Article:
The vast majority of business in the UK are funded by entrepreneurs themselves or family and friends. It’s not unusual to hear of small business owners who have mortgaged their own house to turn their dream into reality. But this approach can hamper growth. The government’s Patient Capital Review found that even some of the UK’s highest potential, most innovative start-ups can struggle to scale-up because of a lack of long-term finance.
From government-backed programmes to private investment networks, there are lots of initiatives aimed at helping new businesses find the capital they need to get off the ground. Government grants depend on the size, industry and age of a business. For businesses based in England that have a plan to create or safeguard jobs and are looking for less than £1million, finance could be secured through the government’s Regional Growth Fund (RGF) scheme. Through the Government-backed Start Up Loans scheme, businesses could secure a loan of between £500 and £25,000. The Start Up Loans scheme works with organisations such as The Prince’s Trust which grants in special circumstances to 18-30-year-olds starting a business. The Prince’s Trust also provides access to training courses, mentors, coaches and expert advice as part of the package to take the business from idea to launch.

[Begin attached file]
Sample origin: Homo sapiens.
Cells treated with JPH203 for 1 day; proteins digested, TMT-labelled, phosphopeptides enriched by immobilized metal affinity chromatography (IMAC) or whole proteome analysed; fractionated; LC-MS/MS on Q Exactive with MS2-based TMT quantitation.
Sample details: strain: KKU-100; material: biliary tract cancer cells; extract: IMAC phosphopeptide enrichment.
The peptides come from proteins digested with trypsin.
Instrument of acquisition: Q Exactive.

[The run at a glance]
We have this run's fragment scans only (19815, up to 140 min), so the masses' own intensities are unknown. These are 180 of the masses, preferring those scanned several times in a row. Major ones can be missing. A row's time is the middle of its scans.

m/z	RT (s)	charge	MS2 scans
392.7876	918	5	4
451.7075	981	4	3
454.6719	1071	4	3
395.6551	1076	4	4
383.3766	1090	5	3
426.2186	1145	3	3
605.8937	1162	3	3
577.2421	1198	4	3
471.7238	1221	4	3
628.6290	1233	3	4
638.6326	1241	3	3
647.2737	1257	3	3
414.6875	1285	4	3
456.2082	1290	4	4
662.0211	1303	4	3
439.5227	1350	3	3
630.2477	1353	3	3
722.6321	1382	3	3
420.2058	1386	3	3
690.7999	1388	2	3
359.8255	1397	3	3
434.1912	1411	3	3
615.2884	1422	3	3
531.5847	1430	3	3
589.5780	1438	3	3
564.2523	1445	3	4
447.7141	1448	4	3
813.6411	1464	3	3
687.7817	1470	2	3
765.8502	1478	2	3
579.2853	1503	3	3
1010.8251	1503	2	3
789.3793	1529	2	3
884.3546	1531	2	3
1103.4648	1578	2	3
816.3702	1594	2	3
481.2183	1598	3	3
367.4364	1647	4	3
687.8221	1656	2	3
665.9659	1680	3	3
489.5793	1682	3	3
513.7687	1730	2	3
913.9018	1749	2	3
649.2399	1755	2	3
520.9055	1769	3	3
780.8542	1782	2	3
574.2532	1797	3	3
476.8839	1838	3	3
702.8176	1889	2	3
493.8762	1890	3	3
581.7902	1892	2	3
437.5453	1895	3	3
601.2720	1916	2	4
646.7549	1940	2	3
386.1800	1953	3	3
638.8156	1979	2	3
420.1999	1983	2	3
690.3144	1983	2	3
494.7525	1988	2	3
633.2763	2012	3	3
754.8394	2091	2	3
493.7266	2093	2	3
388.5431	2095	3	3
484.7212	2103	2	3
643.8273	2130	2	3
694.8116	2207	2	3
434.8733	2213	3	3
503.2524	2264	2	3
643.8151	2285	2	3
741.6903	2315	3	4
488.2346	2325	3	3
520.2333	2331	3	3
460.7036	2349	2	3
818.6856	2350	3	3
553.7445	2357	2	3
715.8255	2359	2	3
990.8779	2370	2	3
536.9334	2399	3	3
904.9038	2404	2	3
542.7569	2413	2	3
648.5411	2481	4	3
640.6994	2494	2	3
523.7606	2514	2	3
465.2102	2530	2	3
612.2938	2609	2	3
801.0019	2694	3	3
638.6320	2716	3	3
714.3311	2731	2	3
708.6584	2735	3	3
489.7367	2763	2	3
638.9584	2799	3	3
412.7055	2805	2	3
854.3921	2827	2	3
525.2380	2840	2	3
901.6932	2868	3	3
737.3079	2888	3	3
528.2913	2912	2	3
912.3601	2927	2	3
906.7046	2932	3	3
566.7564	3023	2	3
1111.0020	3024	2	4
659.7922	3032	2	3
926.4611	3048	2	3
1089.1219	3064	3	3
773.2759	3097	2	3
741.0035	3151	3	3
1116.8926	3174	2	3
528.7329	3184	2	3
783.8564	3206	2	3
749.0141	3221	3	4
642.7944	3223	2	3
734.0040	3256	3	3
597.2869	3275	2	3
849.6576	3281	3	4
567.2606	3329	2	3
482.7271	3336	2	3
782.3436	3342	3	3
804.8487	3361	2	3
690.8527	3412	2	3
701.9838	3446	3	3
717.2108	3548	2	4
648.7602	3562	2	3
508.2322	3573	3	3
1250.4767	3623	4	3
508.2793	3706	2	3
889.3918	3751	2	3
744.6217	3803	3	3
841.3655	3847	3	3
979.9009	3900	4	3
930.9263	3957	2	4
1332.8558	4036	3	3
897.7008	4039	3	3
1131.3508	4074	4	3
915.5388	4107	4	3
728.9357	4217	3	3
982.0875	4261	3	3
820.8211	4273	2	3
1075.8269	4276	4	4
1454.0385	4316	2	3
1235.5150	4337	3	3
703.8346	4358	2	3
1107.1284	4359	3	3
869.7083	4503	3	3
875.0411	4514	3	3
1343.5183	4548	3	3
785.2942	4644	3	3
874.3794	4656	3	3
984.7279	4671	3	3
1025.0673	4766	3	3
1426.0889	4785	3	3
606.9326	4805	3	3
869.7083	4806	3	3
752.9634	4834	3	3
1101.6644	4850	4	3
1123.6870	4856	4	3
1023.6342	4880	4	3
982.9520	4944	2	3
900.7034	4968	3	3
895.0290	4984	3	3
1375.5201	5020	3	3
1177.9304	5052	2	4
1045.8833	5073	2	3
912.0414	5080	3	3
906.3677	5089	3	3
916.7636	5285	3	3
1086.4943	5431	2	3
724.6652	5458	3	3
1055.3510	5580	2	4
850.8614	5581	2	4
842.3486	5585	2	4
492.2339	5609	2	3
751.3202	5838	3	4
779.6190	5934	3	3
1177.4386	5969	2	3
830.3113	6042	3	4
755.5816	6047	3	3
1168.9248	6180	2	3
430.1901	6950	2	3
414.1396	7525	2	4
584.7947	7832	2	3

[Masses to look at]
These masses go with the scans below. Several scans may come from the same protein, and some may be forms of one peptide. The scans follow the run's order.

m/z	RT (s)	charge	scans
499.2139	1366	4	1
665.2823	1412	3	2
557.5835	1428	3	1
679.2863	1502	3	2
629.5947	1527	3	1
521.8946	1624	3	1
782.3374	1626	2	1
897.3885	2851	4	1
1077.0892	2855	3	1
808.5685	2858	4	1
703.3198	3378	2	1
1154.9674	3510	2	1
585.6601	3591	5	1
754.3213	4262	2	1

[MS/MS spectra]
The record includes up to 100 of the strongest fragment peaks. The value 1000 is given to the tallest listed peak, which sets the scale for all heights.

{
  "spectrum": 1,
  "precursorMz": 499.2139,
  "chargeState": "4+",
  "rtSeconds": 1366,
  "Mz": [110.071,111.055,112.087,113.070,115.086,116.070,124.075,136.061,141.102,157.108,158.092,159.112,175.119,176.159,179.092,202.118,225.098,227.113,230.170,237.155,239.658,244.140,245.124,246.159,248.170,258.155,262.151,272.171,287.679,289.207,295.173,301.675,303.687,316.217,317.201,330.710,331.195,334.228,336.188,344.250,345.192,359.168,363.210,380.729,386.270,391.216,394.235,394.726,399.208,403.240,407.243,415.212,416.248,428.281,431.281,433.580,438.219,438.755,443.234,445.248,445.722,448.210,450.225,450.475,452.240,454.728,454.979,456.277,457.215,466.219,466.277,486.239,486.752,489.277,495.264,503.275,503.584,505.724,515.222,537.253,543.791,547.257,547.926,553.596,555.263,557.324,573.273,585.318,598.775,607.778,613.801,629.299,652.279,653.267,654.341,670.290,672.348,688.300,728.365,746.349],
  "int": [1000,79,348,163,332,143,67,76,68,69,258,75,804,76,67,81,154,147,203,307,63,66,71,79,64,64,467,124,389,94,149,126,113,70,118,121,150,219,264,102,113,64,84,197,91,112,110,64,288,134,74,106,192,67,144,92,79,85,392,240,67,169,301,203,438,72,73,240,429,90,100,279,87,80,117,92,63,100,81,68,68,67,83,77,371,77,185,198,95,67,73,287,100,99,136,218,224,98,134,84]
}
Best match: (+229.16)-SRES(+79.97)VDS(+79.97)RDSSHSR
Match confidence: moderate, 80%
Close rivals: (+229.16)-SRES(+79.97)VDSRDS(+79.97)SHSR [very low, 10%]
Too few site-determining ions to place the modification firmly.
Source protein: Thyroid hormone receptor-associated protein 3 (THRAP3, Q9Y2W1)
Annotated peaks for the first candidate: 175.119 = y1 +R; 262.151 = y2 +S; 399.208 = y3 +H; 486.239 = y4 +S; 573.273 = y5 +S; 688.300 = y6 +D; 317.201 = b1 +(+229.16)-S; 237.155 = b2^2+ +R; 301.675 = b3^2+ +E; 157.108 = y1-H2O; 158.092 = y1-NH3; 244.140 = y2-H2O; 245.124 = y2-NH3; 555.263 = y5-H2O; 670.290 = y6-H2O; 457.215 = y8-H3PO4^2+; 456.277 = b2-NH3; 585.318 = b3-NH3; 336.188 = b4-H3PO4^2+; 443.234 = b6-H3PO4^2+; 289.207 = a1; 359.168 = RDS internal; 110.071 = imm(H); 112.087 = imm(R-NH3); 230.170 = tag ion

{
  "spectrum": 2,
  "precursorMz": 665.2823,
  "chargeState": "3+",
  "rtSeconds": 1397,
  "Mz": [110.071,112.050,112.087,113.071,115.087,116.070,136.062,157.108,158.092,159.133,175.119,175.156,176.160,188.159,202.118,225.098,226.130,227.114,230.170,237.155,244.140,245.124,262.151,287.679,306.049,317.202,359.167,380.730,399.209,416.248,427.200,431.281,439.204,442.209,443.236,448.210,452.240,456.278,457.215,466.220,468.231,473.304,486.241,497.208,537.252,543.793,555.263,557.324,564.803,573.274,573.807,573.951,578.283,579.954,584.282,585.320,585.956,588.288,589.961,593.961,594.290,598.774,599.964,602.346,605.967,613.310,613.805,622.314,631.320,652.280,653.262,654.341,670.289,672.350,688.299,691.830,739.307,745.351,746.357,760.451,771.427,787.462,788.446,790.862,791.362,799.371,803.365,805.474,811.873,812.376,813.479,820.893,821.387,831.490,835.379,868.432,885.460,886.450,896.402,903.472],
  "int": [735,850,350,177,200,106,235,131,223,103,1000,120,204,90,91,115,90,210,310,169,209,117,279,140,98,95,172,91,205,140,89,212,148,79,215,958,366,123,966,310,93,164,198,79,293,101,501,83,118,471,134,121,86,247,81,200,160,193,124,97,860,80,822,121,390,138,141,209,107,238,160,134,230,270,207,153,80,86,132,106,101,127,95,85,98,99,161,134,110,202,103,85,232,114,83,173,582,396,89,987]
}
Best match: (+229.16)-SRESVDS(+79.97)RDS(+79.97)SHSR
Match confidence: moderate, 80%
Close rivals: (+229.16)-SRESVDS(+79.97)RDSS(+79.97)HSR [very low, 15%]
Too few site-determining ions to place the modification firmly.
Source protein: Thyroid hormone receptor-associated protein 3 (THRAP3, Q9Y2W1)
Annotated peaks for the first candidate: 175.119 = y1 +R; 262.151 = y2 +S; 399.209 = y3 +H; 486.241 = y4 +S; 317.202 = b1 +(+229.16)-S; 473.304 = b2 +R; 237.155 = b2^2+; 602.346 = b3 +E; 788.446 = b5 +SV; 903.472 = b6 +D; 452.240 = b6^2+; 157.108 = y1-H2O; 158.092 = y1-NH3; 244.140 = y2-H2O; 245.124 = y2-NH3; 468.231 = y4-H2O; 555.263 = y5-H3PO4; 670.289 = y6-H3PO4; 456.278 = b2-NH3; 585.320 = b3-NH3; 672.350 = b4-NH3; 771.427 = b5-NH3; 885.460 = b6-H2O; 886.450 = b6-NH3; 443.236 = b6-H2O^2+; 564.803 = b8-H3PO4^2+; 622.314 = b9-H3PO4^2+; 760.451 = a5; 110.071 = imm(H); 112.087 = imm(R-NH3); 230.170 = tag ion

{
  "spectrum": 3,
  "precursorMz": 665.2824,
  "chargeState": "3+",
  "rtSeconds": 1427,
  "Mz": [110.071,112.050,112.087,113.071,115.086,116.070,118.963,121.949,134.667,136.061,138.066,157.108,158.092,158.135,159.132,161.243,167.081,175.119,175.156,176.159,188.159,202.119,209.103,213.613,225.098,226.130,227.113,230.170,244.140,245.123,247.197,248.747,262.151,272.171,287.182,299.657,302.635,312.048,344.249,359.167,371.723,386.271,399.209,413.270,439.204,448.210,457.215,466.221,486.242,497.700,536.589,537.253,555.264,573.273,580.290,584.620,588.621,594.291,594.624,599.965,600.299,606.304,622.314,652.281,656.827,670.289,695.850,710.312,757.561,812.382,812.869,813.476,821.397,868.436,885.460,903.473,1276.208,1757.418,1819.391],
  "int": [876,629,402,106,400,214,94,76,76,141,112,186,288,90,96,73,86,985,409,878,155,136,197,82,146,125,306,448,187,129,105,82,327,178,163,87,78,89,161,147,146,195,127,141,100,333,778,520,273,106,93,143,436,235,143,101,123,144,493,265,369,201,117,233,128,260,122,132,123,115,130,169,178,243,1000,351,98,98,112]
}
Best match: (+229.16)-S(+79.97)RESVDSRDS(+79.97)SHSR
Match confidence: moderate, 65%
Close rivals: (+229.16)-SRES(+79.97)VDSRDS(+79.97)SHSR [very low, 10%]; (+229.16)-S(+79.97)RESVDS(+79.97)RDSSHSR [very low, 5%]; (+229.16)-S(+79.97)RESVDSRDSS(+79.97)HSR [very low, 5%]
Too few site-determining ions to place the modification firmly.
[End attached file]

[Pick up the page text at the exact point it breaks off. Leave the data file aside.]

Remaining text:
For businesses that export goods or services, government support may be available through UK Export Finance (UKEF). The UKEF underwrites loans from banks to businesses exporting goods, making it less risky for the bank, therefore encouraging them to lend.
Small businesses may seek funding from venture capitalists (VCs) who invest their money in innovative businesses at an early stage in return for a share of equity. The British Private Equity & Venture Capital Association provides information to help businesses gain access to this kind of investment. Crowdfunding follows in the footsteps of equity finance by allowing many people to invest smaller-sized amounts in return for equity or other non-financial rewards and it is worth looking into these alternative routes.
A solid business plan is key to sizing up how much money a business will need to trade and develop in the first few years. Thinking about expenses and how to control costs from the beginning will reduce the amount needed. A mobile-only business account with Starling Bank, which has no monthly fees, can help small businesses and sole traders keep on top of the figures with real-time notifications every time money leaves or enters the account, the ability to categorise different transactions and the option to export figures to share with an accountant.
Find out more about Starling Bank at www.starlingbank.com.